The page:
Already the committee has received the support of members of the Island’s veteran groups. A fund for the $15,000 needed to complete the project was set up at the Martha’s Vineyard Cooperative Bank. Support has come from veterans and nonveterans alike.
Mr. Johnson said the first time he went to the Vietnam Memorial in Washington he was deeply touched. “It had a healing effect for me. I think this monument has the same effect.”
More than 10 years ago a large group of veterans tried to bring about a memorial of a different kind. The project failed for a number of reasons. Mr. Johnson said this monument doesn’t preclude anyone else from doing something different.
In recent years the state legislature renamed the Lagoon Pond drawbridge as the Korean and Vietnam Veterans Memorial Bridge.
Mr. Bennett said this new effort is intended to go beyond a recognition of veterans. The committee set forth a written purpose: “The goal is to create a memorial on Martha’s Vineyard which will, after the passage of two decades, be reflective of the feelings and experiences of those who were affected by what we believe to be the seminal event of our generation. It is our hope that this work will echo, in some meaningful way, those experiences to each viewer as the decades continue to slide away.”


Editorial: Remembering Vietnam

Less we forget, America’s longest and costliest war in Vietnam ended twenty-one years ago with the fall of Saigon. The scars of that conflict in Southeast Asia remain even today as the nation still struggles to heal the wounds of war. It was a war that took more than half a million Americans to Vietnam, leaving 58,000 dead and 365,000 other casualties. And finally it was a war that tore the country apart and left an entire nation divided and uncertain about itself and its future role in the world.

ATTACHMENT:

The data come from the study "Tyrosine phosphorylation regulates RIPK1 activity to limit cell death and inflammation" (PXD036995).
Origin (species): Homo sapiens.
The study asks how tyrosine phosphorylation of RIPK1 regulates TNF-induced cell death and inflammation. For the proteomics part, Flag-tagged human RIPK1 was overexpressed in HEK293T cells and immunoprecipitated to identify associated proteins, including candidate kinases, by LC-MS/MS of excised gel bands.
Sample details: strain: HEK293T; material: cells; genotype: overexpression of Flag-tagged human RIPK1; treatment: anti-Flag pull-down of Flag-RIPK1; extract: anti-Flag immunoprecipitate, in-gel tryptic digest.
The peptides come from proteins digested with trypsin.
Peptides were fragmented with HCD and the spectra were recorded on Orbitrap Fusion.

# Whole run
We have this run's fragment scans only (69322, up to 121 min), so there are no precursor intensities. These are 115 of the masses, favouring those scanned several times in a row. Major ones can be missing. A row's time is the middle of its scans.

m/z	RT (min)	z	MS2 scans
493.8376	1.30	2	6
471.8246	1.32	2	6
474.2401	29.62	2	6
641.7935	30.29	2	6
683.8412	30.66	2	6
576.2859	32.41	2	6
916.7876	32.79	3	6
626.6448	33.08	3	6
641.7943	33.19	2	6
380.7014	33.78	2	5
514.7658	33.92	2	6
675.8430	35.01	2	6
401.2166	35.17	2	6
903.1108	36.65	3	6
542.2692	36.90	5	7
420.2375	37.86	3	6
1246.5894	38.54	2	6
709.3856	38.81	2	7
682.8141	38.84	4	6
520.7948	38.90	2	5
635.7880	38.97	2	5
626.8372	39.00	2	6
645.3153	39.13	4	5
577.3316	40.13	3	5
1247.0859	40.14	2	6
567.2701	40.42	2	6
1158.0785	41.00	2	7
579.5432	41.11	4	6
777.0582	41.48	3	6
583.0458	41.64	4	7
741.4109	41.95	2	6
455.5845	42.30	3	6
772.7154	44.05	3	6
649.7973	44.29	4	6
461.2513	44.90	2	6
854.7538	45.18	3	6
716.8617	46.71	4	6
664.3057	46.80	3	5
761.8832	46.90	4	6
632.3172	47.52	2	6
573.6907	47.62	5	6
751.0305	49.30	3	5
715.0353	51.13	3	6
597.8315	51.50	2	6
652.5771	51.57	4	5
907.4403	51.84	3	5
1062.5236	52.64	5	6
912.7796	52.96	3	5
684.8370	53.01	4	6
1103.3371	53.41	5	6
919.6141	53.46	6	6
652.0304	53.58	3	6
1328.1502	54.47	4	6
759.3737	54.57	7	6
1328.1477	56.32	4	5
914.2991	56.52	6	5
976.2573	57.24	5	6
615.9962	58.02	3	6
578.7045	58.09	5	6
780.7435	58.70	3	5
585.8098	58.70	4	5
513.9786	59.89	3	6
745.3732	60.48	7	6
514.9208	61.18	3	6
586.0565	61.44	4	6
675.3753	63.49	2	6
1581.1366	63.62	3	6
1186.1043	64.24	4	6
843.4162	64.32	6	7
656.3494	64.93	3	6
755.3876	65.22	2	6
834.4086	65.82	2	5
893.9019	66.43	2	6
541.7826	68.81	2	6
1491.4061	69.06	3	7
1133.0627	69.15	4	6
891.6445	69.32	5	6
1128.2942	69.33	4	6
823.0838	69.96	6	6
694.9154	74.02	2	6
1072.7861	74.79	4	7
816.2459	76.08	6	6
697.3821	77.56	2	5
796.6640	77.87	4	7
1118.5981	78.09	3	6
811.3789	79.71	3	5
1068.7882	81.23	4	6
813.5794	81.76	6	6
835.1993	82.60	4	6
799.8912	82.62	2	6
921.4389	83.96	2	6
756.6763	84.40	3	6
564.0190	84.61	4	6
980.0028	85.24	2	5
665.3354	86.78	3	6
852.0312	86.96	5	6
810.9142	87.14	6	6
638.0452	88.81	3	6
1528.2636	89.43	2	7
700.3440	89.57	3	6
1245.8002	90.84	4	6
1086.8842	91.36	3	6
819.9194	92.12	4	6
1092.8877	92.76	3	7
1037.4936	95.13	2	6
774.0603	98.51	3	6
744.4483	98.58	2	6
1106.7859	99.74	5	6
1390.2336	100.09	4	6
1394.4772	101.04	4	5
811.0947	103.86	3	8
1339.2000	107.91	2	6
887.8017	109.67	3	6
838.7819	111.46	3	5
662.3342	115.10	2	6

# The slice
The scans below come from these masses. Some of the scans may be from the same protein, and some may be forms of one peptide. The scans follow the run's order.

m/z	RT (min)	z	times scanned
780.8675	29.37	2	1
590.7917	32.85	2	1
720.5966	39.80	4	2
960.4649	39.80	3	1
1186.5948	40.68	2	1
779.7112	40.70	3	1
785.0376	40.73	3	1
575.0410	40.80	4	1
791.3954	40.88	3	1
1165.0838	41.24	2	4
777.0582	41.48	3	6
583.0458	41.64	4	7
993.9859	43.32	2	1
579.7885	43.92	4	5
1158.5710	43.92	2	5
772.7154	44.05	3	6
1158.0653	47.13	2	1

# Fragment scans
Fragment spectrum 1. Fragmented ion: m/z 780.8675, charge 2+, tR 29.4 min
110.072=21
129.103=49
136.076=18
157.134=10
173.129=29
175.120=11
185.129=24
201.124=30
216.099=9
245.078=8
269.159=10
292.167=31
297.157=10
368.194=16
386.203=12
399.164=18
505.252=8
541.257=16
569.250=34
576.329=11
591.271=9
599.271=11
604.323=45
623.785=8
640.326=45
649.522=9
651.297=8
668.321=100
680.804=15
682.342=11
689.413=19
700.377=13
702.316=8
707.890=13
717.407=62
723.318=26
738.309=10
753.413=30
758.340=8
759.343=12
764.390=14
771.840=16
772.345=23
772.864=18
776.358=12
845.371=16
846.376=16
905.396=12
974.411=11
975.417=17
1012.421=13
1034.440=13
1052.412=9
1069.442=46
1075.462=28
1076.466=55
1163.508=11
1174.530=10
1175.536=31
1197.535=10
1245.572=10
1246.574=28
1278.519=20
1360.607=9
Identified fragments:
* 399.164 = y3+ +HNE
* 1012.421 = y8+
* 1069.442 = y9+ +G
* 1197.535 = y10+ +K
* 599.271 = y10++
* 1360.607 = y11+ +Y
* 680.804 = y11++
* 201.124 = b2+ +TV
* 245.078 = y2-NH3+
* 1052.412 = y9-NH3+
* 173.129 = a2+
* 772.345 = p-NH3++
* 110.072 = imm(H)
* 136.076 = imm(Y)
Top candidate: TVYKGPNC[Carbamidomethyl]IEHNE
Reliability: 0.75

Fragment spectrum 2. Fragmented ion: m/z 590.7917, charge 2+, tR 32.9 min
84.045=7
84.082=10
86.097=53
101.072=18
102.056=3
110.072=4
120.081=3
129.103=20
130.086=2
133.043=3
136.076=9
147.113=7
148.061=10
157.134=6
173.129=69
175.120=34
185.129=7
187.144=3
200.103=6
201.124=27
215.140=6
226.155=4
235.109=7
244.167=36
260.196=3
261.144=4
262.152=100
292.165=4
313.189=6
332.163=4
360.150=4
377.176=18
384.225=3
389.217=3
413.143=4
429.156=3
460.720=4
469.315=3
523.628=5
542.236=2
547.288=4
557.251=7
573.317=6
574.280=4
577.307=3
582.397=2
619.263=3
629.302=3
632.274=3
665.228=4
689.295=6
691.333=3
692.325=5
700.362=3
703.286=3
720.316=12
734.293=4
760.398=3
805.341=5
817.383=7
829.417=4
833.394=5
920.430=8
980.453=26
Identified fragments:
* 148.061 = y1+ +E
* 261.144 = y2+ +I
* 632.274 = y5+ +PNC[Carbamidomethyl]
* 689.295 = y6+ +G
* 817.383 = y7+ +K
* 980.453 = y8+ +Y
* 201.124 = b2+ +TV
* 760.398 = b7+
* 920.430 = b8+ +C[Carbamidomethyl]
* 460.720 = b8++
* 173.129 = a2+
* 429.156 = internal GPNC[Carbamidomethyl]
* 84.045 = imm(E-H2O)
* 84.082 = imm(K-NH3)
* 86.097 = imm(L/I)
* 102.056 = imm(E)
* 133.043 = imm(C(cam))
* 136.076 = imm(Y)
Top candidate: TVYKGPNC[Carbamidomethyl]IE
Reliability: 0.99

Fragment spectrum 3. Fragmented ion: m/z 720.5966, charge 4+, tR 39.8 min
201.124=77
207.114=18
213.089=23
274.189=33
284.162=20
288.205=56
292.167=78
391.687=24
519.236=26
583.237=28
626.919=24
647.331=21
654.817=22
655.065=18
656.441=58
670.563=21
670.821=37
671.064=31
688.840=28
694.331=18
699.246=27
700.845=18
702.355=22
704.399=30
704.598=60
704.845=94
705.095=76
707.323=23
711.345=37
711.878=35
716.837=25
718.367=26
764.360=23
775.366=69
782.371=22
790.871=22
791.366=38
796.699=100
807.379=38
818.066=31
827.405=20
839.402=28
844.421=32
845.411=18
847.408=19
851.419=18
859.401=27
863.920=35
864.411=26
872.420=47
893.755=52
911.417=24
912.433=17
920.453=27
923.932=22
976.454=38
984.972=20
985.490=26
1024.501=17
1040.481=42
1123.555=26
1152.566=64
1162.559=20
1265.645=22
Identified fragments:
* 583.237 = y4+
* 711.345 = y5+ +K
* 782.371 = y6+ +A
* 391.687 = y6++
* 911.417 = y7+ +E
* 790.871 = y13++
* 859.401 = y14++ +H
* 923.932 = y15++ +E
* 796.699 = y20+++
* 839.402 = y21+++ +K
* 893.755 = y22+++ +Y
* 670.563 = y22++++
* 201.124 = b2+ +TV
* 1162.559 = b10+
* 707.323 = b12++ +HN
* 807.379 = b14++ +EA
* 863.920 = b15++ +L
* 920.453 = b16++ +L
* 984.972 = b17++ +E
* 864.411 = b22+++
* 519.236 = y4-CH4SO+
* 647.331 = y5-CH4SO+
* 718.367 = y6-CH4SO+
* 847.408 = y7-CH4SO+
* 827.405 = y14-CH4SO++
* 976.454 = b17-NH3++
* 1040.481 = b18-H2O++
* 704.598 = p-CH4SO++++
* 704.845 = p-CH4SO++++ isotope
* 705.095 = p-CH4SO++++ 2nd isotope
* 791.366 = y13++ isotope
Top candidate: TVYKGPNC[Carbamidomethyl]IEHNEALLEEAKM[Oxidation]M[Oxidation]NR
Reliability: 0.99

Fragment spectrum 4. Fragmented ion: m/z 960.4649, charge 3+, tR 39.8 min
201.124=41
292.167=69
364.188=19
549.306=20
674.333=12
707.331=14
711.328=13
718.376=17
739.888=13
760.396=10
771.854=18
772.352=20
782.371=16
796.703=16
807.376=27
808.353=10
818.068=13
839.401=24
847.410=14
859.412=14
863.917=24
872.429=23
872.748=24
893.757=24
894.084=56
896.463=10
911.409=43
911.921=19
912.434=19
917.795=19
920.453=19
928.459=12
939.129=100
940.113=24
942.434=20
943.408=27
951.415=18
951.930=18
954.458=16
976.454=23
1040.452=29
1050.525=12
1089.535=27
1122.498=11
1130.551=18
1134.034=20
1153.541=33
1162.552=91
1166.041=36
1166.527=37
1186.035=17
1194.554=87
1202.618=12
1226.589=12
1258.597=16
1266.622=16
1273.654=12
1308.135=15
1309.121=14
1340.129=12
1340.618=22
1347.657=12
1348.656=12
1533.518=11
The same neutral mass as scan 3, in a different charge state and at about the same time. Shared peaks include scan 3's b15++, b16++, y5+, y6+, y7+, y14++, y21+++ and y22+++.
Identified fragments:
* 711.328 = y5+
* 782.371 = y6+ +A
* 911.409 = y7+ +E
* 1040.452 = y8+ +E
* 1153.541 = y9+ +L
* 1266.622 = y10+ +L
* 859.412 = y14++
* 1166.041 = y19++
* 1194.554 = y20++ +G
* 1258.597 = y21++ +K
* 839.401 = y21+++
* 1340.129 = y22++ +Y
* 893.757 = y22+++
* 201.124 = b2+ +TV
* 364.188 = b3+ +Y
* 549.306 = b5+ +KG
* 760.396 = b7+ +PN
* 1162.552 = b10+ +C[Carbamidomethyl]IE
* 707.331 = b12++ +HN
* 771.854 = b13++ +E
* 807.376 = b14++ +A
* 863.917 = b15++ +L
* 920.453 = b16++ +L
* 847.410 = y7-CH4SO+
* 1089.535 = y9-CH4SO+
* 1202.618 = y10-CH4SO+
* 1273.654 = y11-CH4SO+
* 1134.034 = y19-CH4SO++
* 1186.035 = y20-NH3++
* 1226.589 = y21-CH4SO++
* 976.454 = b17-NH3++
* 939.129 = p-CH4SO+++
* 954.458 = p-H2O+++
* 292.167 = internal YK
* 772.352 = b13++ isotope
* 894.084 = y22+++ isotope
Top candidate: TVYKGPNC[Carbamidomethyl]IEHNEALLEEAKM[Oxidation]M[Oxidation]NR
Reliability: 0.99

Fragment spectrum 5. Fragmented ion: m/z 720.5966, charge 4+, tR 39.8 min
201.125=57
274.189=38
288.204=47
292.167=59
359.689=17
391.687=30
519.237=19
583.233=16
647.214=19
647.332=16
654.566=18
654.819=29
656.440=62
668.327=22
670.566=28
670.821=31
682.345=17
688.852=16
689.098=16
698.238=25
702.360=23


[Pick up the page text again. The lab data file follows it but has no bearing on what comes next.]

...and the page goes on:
Ten years ago on the Vineyard Vietnam veterans launched a campaign to erect a war memorial in memory of those who fought and fell in Southeast Asia. But the discussion and emotions of that moment were too painful and the project ended without agreement.
Today, a full decade later, there is a new and quiet effort to construct an Island Vietnam memorial that asks only that we all remember the conflict regardless of any emotion or position on the war. The plan calls for a single word inscription, “Vietnam,” and its message of simplicity eloquently speaks to all affected by the war, to veterans and protesters alike.
Above all else, this new effort carries to disagreement and clearly shows how much healing has taken place over the last ten years. The memorial, designed by Island sculptor Barney Zeitz, combines a stainless steel griffin - head of an eagle, leg of a lion, outstretched wing of an angel - atop a ribbed central column and a sweeping abstract shield to tie the elements together. It is to be placed on sidewalk property donated by Tisbury Inn owner Sherman Goldstein at the intersection of State Road and Main street in Vineyard Haven.
The quiet move to erect a Vietnam memorial on the Island is worthy of full public support, from year-round Vineyarders and seasonal residents alike. It will take $15,000 to complete the memorial this summer, a small price to pay to ensure we do not forget this war that cost so many so much.